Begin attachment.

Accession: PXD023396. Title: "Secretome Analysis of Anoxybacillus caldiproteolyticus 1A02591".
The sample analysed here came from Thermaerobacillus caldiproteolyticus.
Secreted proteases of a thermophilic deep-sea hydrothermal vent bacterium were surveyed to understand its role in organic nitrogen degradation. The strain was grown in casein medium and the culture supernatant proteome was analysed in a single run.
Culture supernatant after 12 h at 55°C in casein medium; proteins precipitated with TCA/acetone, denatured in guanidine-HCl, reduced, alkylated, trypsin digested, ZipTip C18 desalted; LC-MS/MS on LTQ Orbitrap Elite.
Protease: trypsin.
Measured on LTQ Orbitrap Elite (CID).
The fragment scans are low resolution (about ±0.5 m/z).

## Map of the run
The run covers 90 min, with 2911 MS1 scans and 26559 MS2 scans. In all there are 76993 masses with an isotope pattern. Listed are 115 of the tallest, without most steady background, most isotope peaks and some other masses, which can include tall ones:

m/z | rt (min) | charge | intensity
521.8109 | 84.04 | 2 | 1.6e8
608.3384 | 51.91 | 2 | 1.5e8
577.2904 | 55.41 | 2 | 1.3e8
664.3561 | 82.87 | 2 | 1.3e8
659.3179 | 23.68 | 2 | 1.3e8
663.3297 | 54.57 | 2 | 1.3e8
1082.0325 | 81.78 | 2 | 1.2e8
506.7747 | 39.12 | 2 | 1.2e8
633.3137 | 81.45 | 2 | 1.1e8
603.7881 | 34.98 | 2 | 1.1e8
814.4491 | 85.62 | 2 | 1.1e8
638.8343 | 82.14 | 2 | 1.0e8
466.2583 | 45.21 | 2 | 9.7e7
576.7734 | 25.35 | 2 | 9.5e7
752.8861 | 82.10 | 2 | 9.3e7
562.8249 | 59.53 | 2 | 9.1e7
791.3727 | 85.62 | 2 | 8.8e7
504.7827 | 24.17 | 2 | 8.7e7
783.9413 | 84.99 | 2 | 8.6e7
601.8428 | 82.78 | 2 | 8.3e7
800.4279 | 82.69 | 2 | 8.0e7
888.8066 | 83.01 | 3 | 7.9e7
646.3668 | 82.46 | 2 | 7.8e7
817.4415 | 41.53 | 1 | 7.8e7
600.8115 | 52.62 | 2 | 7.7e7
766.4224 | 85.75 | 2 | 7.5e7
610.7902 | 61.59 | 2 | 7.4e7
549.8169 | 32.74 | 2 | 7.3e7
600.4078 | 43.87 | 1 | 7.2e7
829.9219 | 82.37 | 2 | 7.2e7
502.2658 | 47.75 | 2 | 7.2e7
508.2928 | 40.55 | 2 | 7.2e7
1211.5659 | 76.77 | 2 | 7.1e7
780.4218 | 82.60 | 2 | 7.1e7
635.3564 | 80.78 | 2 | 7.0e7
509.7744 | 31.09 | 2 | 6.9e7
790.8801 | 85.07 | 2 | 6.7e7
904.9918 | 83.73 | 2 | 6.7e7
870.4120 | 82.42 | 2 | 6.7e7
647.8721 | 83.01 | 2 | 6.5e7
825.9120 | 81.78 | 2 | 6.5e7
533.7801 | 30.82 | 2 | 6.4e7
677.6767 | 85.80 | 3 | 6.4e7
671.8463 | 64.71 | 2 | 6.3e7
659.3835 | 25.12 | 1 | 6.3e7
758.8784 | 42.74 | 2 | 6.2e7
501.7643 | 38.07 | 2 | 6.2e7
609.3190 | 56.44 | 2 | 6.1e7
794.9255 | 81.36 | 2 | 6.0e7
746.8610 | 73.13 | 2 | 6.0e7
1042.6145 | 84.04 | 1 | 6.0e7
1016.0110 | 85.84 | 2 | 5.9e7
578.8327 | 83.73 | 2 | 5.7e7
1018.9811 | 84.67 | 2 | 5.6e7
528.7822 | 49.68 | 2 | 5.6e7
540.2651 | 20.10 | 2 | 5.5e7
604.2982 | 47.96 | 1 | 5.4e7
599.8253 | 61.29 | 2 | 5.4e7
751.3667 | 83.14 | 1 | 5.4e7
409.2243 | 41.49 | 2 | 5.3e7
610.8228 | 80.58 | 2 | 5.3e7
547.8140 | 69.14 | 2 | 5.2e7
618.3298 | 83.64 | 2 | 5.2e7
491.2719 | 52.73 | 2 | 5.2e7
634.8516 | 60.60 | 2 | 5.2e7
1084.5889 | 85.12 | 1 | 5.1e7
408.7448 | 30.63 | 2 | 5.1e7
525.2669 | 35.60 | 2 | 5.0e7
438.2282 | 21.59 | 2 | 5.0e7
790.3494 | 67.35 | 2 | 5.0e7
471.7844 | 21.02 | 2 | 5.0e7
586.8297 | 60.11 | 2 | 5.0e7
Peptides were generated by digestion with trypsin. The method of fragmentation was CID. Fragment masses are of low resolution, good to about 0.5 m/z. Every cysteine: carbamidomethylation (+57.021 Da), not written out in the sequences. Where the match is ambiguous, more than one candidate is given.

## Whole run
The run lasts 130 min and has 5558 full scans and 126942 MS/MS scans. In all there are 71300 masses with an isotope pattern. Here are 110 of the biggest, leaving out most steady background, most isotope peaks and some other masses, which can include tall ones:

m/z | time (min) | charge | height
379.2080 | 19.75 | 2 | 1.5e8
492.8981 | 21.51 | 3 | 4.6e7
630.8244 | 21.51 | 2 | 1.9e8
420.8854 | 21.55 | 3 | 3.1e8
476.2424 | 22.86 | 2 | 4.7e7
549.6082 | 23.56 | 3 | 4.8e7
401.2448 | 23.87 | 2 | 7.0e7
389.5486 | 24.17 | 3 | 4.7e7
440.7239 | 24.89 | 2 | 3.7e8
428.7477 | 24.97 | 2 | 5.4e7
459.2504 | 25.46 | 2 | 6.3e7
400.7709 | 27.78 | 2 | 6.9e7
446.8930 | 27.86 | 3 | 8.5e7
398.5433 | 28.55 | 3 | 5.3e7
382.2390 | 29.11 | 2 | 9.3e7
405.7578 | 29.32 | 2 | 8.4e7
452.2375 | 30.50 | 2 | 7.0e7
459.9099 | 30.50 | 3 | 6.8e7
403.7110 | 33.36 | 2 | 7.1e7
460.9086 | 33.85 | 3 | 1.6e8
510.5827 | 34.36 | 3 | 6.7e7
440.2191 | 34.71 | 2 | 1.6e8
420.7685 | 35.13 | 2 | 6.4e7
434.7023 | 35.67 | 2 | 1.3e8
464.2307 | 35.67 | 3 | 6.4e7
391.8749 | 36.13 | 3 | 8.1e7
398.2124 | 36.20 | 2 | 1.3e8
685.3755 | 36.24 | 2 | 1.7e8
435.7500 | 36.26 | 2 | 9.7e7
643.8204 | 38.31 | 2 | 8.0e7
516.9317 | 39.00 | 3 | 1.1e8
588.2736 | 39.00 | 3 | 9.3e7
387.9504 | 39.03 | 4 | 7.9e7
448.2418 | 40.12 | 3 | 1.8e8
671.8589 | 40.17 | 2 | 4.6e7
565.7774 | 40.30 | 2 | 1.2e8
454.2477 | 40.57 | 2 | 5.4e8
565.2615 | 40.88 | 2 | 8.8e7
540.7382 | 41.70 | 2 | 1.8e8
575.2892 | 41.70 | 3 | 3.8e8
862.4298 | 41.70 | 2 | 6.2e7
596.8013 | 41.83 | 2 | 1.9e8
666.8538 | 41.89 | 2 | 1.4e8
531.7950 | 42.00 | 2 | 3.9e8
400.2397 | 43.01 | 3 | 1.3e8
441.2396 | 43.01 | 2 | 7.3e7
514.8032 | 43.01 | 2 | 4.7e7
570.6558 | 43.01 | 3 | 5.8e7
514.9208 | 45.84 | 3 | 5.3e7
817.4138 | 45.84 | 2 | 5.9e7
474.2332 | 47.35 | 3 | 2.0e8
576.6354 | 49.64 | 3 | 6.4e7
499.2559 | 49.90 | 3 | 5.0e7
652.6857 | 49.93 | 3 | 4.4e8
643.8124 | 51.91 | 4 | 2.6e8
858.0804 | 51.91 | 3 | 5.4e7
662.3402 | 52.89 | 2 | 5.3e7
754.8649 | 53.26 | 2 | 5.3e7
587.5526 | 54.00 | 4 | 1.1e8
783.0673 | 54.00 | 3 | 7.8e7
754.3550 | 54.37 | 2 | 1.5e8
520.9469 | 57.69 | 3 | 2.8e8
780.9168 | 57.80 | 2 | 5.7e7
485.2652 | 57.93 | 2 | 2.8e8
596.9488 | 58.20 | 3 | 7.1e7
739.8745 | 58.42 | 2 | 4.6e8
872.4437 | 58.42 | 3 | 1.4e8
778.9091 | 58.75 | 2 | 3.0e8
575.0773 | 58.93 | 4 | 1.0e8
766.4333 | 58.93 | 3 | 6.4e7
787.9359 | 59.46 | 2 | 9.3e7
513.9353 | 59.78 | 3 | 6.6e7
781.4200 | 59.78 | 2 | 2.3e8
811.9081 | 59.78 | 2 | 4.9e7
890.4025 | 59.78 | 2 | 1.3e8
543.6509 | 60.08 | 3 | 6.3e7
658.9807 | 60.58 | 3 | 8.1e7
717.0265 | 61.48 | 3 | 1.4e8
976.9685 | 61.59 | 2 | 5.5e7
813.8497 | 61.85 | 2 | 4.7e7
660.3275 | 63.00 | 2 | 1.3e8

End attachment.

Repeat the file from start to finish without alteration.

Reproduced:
Accession: PXD023396. Title: "Secretome Analysis of Anoxybacillus caldiproteolyticus 1A02591".
The sample analysed here came from Thermaerobacillus caldiproteolyticus.
Secreted proteases of a thermophilic deep-sea hydrothermal vent bacterium were surveyed to understand its role in organic nitrogen degradation. The strain was grown in casein medium and the culture supernatant proteome was analysed in a single run.
Culture supernatant after 12 h at 55°C in casein medium; proteins precipitated with TCA/acetone, denatured in guanidine-HCl, reduced, alkylated, trypsin digested, ZipTip C18 desalted; LC-MS/MS on LTQ Orbitrap Elite.
Protease: trypsin.
Measured on LTQ Orbitrap Elite (CID).
The fragment scans are low resolution (about ±0.5 m/z).

## Map of the run
The run covers 90 min, with 2911 MS1 scans and 26559 MS2 scans. In all there are 76993 masses with an isotope pattern. Listed are 115 of the tallest, without most steady background, most isotope peaks and some other masses, which can include tall ones:

m/z | rt (min) | charge | intensity
521.8109 | 84.04 | 2 | 1.6e8
608.3384 | 51.91 | 2 | 1.5e8
577.2904 | 55.41 | 2 | 1.3e8
664.3561 | 82.87 | 2 | 1.3e8
659.3179 | 23.68 | 2 | 1.3e8
663.3297 | 54.57 | 2 | 1.3e8
1082.0325 | 81.78 | 2 | 1.2e8
506.7747 | 39.12 | 2 | 1.2e8
633.3137 | 81.45 | 2 | 1.1e8
603.7881 | 34.98 | 2 | 1.1e8
814.4491 | 85.62 | 2 | 1.1e8
638.8343 | 82.14 | 2 | 1.0e8
466.2583 | 45.21 | 2 | 9.7e7
576.7734 | 25.35 | 2 | 9.5e7
752.8861 | 82.10 | 2 | 9.3e7
562.8249 | 59.53 | 2 | 9.1e7
791.3727 | 85.62 | 2 | 8.8e7
504.7827 | 24.17 | 2 | 8.7e7
783.9413 | 84.99 | 2 | 8.6e7
601.8428 | 82.78 | 2 | 8.3e7
800.4279 | 82.69 | 2 | 8.0e7
888.8066 | 83.01 | 3 | 7.9e7
646.3668 | 82.46 | 2 | 7.8e7
817.4415 | 41.53 | 1 | 7.8e7
600.8115 | 52.62 | 2 | 7.7e7
766.4224 | 85.75 | 2 | 7.5e7
610.7902 | 61.59 | 2 | 7.4e7
549.8169 | 32.74 | 2 | 7.3e7
600.4078 | 43.87 | 1 | 7.2e7
829.9219 | 82.37 | 2 | 7.2e7
502.2658 | 47.75 | 2 | 7.2e7
508.2928 | 40.55 | 2 | 7.2e7
1211.5659 | 76.77 | 2 | 7.1e7
780.4218 | 82.60 | 2 | 7.1e7
635.3564 | 80.78 | 2 | 7.0e7
509.7744 | 31.09 | 2 | 6.9e7
790.8801 | 85.07 | 2 | 6.7e7
904.9918 | 83.73 | 2 | 6.7e7
870.4120 | 82.42 | 2 | 6.7e7
647.8721 | 83.01 | 2 | 6.5e7
825.9120 | 81.78 | 2 | 6.5e7
533.7801 | 30.82 | 2 | 6.4e7
677.6767 | 85.80 | 3 | 6.4e7
671.8463 | 64.71 | 2 | 6.3e7
659.3835 | 25.12 | 1 | 6.3e7
758.8784 | 42.74 | 2 | 6.2e7
501.7643 | 38.07 | 2 | 6.2e7
609.3190 | 56.44 | 2 | 6.1e7
794.9255 | 81.36 | 2 | 6.0e7
746.8610 | 73.13 | 2 | 6.0e7
1042.6145 | 84.04 | 1 | 6.0e7
1016.0110 | 85.84 | 2 | 5.9e7
578.8327 | 83.73 | 2 | 5.7e7
1018.9811 | 84.67 | 2 | 5.6e7
528.7822 | 49.68 | 2 | 5.6e7
540.2651 | 20.10 | 2 | 5.5e7
604.2982 | 47.96 | 1 | 5.4e7
599.8253 | 61.29 | 2 | 5.4e7
751.3667 | 83.14 | 1 | 5.4e7
409.2243 | 41.49 | 2 | 5.3e7
610.8228 | 80.58 | 2 | 5.3e7
547.8140 | 69.14 | 2 | 5.2e7
618.3298 | 83.64 | 2 | 5.2e7
491.2719 | 52.73 | 2 | 5.2e7
634.8516 | 60.60 | 2 | 5.2e7
1084.5889 | 85.12 | 1 | 5.1e7
408.7448 | 30.63 | 2 | 5.1e7
525.2669 | 35.60 | 2 | 5.0e7
438.2282 | 21.59 | 2 | 5.0e7
790.3494 | 67.35 | 2 | 5.0e7
471.7844 | 21.02 | 2 | 5.0e7
586.8297 | 60.11 | 2 | 5.0e7
Peptides were generated by digestion with trypsin. The method of fragmentation was CID. Fragment masses are of low resolution, good to about 0.5 m/z. Every cysteine: carbamidomethylation (+57.021 Da), not written out in the sequences. Where the match is ambiguous, more than one candidate is given.

## Whole run
The run lasts 130 min and has 5558 full scans and 126942 MS/MS scans. In all there are 71300 masses with an isotope pattern. Here are 110 of the biggest, leaving out most steady background, most isotope peaks and some other masses, which can include tall ones:

m/z | time (min) | charge | height
379.2080 | 19.75 | 2 | 1.5e8
492.8981 | 21.51 | 3 | 4.6e7
630.8244 | 21.51 | 2 | 1.9e8
420.8854 | 21.55 | 3 | 3.1e8
476.2424 | 22.86 | 2 | 4.7e7
549.6082 | 23.56 | 3 | 4.8e7
401.2448 | 23.87 | 2 | 7.0e7
389.5486 | 24.17 | 3 | 4.7e7
440.7239 | 24.89 | 2 | 3.7e8
428.7477 | 24.97 | 2 | 5.4e7
459.2504 | 25.46 | 2 | 6.3e7
400.7709 | 27.78 | 2 | 6.9e7
446.8930 | 27.86 | 3 | 8.5e7
398.5433 | 28.55 | 3 | 5.3e7
382.2390 | 29.11 | 2 | 9.3e7
405.7578 | 29.32 | 2 | 8.4e7
452.2375 | 30.50 | 2 | 7.0e7
459.9099 | 30.50 | 3 | 6.8e7
403.7110 | 33.36 | 2 | 7.1e7
460.9086 | 33.85 | 3 | 1.6e8
510.5827 | 34.36 | 3 | 6.7e7
440.2191 | 34.71 | 2 | 1.6e8
420.7685 | 35.13 | 2 | 6.4e7
434.7023 | 35.67 | 2 | 1.3e8
464.2307 | 35.67 | 3 | 6.4e7
391.8749 | 36.13 | 3 | 8.1e7
398.2124 | 36.20 | 2 | 1.3e8
685.3755 | 36.24 | 2 | 1.7e8
435.7500 | 36.26 | 2 | 9.7e7
643.8204 | 38.31 | 2 | 8.0e7
516.9317 | 39.00 | 3 | 1.1e8
588.2736 | 39.00 | 3 | 9.3e7
387.9504 | 39.03 | 4 | 7.9e7
448.2418 | 40.12 | 3 | 1.8e8
671.8589 | 40.17 | 2 | 4.6e7
565.7774 | 40.30 | 2 | 1.2e8
454.2477 | 40.57 | 2 | 5.4e8
565.2615 | 40.88 | 2 | 8.8e7
540.7382 | 41.70 | 2 | 1.8e8
575.2892 | 41.70 | 3 | 3.8e8
862.4298 | 41.70 | 2 | 6.2e7
596.8013 | 41.83 | 2 | 1.9e8
666.8538 | 41.89 | 2 | 1.4e8
531.7950 | 42.00 | 2 | 3.9e8
400.2397 | 43.01 | 3 | 1.3e8
441.2396 | 43.01 | 2 | 7.3e7
514.8032 | 43.01 | 2 | 4.7e7
570.6558 | 43.01 | 3 | 5.8e7
514.9208 | 45.84 | 3 | 5.3e7
817.4138 | 45.84 | 2 | 5.9e7
474.2332 | 47.35 | 3 | 2.0e8
576.6354 | 49.64 | 3 | 6.4e7
499.2559 | 49.90 | 3 | 5.0e7
652.6857 | 49.93 | 3 | 4.4e8
643.8124 | 51.91 | 4 | 2.6e8
858.0804 | 51.91 | 3 | 5.4e7
662.3402 | 52.89 | 2 | 5.3e7
754.8649 | 53.26 | 2 | 5.3e7
587.5526 | 54.00 | 4 | 1.1e8
783.0673 | 54.00 | 3 | 7.8e7
754.3550 | 54.37 | 2 | 1.5e8
520.9469 | 57.69 | 3 | 2.8e8
780.9168 | 57.80 | 2 | 5.7e7
485.2652 | 57.93 | 2 | 2.8e8
596.9488 | 58.20 | 3 | 7.1e7
739.8745 | 58.42 | 2 | 4.6e8
872.4437 | 58.42 | 3 | 1.4e8
778.9091 | 58.75 | 2 | 3.0e8
575.0773 | 58.93 | 4 | 1.0e8
766.4333 | 58.93 | 3 | 6.4e7
787.9359 | 59.46 | 2 | 9.3e7
513.9353 | 59.78 | 3 | 6.6e7
781.4200 | 59.78 | 2 | 2.3e8
811.9081 | 59.78 | 2 | 4.9e7
890.4025 | 59.78 | 2 | 1.3e8
543.6509 | 60.08 | 3 | 6.3e7
658.9807 | 60.58 | 3 | 8.1e7
717.0265 | 61.48 | 3 | 1.4e8
976.9685 | 61.59 | 2 | 5.5e7
813.8497 | 61.85 | 2 | 4.7e7
660.3275 | 63.00 | 2 | 1.3e8